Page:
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More on Dartmoor Bronze Age burial remains X-rayed

Hospital X-rays carried out on Bronze Age items from a remote burial site on Dartmoor have uncovered over 100 beads – indicating the 4,000-year-old remains are of a "very important individual". 

X-ray of the the ancient bag recovered from the burial site on Dartmoor [Credit: This is Devon]
Archaeologists said the results of the special scans were "extraordinarily exciting" and that they were now looking forward to the items being analysed by experts all over the country. 

Last August, the Dartmoor National Park Authority decided to investigate the contents of a stone cist in a peat mound at Whitehorse Hill because the ancient structure was threatened by erosion. 

When they lifted the stones they discovered the burial, which consists of the cremated remains of one person, a leather bag with a textile top, a woven basket-type bag, some kind of animal pelt, an as-yet unidentified "matted object" and two pieces of hazel wood. Jane Marchand, the authority's senior archaeologist, said the scans – carried out by a team from Wiltshire Council's Conservation Service – had revealed that there was a lot more at the site than previously thought. 

"All together we now know the grave goods include over 100 beads, and you can actually see different designs on the X-rays," she said. "There is also a shape that looks like an armband of some kind, with a collection of 50 beads in a cluster."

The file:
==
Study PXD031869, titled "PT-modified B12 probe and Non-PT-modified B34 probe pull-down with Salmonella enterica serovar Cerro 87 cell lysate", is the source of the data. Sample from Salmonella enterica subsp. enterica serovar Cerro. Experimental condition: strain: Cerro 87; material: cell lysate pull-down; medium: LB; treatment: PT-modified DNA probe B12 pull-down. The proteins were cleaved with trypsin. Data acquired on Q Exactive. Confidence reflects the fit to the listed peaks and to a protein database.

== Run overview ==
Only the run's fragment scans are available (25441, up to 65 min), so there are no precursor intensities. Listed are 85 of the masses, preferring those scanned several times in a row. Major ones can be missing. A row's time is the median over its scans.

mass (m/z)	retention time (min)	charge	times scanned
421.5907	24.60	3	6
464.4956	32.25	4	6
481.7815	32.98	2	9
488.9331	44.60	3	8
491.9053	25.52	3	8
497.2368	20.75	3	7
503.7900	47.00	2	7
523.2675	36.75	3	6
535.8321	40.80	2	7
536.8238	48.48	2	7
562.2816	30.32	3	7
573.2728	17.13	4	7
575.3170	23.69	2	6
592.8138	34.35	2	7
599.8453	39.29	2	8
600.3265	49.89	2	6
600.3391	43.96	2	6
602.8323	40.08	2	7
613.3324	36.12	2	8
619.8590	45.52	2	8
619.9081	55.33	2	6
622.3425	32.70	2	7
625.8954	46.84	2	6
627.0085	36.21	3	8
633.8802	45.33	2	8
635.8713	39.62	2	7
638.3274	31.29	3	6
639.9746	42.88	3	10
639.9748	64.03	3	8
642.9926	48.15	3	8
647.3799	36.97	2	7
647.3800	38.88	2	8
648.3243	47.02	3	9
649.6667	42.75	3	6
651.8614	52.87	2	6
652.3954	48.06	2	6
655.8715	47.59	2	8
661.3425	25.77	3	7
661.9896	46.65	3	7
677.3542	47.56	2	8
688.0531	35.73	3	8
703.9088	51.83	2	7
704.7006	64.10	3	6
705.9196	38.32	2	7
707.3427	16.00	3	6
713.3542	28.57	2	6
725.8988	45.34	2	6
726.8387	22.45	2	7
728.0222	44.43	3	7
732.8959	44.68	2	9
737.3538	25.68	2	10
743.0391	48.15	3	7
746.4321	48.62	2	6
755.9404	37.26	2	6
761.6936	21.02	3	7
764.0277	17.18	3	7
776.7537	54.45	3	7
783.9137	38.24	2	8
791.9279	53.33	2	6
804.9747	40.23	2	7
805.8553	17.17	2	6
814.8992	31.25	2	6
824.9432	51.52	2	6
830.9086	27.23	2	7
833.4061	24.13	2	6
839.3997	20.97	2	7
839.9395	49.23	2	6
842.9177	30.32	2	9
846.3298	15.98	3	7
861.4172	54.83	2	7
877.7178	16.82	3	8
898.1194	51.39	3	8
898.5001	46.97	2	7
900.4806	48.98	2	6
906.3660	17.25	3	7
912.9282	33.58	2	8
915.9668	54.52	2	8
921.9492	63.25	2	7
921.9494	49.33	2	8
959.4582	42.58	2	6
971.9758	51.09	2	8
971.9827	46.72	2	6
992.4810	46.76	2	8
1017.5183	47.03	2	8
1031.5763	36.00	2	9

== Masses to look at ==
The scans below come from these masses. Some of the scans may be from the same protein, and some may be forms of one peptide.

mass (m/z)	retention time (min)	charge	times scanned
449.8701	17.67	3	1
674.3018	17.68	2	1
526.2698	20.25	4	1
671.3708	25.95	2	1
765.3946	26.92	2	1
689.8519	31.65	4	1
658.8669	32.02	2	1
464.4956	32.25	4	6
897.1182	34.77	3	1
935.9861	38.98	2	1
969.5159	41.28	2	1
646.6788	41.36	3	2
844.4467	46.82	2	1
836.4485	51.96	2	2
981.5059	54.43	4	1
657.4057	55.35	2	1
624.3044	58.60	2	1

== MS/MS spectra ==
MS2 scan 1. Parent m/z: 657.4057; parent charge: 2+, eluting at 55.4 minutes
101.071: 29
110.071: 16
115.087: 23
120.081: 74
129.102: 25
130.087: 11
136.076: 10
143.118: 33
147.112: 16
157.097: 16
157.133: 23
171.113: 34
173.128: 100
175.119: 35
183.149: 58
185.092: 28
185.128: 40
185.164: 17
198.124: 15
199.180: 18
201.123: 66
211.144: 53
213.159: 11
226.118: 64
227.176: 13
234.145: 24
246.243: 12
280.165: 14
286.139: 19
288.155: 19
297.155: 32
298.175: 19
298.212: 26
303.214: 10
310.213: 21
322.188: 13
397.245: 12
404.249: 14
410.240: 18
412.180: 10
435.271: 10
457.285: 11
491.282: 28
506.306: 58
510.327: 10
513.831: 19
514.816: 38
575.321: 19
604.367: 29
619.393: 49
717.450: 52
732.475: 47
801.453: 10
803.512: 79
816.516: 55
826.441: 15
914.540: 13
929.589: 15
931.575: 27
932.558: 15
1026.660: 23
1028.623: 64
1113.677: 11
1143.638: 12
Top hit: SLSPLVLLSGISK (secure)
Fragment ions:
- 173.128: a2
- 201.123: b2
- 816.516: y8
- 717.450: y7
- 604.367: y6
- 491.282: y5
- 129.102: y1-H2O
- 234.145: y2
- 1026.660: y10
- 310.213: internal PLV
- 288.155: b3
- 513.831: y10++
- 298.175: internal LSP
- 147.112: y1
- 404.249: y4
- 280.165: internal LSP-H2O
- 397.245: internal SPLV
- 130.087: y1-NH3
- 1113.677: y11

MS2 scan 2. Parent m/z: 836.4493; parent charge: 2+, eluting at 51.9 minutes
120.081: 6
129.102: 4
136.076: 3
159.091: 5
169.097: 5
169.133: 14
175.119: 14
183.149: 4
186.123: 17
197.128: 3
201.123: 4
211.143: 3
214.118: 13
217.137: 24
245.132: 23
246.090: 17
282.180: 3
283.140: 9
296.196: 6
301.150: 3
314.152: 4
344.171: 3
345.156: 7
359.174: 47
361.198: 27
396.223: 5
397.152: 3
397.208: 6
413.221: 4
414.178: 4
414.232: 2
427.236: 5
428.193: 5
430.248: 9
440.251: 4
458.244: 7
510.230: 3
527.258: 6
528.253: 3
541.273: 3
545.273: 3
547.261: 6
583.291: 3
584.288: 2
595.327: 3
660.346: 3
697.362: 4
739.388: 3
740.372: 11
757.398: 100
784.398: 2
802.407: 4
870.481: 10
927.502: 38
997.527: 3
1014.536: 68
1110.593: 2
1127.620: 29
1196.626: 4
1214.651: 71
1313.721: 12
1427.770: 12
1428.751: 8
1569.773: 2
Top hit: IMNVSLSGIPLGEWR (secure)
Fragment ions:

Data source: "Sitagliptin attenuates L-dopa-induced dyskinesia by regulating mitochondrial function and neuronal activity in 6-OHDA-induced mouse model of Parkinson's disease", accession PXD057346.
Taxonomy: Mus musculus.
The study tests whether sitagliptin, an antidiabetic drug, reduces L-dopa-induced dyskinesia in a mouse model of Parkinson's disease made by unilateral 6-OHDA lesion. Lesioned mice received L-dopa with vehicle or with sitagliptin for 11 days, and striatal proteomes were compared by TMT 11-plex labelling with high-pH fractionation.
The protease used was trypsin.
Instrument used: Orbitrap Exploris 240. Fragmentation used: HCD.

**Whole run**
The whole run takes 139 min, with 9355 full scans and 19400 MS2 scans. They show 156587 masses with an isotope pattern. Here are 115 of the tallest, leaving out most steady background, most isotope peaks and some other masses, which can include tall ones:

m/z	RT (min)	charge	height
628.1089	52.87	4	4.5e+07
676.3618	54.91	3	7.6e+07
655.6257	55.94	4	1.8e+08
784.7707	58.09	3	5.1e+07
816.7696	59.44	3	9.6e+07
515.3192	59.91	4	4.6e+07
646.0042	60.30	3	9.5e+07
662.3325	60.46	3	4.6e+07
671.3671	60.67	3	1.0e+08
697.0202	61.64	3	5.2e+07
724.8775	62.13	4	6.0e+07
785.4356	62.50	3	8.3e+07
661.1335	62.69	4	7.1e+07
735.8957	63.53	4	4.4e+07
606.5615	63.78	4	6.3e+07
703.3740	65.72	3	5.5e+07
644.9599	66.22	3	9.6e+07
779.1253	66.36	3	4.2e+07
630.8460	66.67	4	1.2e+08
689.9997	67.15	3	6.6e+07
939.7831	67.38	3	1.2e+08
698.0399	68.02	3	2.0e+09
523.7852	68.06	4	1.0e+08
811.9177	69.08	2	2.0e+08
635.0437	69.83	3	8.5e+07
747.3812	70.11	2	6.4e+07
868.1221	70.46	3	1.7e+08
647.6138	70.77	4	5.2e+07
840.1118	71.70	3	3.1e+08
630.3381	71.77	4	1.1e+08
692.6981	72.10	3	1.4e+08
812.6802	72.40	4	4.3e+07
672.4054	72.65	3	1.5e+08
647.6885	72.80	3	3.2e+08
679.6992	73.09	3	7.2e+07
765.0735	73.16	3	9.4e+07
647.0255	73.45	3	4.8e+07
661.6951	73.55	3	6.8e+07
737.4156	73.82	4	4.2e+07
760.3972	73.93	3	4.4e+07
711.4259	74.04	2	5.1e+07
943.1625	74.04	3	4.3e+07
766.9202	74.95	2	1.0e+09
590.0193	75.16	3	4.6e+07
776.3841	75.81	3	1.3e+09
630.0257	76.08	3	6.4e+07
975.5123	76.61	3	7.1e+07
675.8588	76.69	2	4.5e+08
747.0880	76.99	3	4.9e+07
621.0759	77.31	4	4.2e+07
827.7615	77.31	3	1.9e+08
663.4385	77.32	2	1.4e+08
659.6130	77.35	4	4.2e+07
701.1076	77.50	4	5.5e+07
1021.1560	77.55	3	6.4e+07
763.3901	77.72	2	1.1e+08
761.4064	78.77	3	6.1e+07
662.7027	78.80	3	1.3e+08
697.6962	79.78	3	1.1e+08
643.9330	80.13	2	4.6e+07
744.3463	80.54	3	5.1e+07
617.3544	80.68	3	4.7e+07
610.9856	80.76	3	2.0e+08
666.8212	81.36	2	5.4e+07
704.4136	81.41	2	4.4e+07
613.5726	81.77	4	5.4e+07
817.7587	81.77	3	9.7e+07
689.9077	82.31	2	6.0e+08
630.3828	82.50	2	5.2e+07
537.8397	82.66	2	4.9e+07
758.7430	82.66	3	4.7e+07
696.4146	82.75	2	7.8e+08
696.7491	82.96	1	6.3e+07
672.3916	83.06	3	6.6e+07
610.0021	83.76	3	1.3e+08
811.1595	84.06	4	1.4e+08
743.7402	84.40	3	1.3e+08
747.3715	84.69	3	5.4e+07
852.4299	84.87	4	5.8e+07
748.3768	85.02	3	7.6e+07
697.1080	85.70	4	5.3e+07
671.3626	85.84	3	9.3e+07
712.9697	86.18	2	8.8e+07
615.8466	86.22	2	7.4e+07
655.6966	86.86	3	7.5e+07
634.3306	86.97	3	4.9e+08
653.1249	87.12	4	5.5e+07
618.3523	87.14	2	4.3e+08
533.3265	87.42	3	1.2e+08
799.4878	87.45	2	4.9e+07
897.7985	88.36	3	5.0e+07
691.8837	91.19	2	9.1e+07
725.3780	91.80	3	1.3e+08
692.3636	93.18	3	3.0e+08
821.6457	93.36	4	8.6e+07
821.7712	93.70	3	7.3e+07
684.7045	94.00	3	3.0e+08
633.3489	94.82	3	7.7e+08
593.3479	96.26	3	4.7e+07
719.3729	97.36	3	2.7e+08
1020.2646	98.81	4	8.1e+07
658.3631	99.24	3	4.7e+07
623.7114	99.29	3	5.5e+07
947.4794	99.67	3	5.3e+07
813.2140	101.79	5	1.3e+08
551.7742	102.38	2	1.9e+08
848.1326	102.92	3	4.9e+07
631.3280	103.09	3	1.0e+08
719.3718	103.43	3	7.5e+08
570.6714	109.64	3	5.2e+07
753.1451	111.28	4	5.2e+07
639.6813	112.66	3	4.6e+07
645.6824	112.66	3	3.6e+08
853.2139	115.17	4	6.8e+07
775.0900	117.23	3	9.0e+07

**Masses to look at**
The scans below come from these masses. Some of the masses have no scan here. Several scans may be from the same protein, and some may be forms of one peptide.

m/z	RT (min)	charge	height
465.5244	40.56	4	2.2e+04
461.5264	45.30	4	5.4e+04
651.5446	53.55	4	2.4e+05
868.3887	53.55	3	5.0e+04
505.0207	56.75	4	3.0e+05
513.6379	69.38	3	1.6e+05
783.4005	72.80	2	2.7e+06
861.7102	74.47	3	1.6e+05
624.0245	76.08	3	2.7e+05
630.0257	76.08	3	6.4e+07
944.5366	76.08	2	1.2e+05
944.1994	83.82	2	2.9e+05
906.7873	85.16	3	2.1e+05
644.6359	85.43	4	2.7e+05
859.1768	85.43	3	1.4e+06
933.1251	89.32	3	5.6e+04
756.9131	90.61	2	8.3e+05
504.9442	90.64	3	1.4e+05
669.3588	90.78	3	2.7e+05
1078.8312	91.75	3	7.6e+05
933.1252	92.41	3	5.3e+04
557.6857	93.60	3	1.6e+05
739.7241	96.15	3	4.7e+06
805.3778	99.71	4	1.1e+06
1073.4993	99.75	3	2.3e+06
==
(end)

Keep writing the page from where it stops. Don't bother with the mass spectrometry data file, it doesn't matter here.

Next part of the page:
The woven bag that has been scanned will now be carefully examined using keyhole surgery so as not to destroy its fragile contents. The X-rays will be used as a map during this process. 

"The sheer number of beads, and the fact that some are made of amber, which would have come in from the Baltic, show that this was a prominent person," said Mrs Marchand. 

Experts from English Heritage have indicated that the teeth and bones at the site belonged to a young person but not a child, and are likely to be male. 

Further tests on the items and the burial site will eventually be able to date them to within 20 years. 

Source: This is Devon [April 28, 2012]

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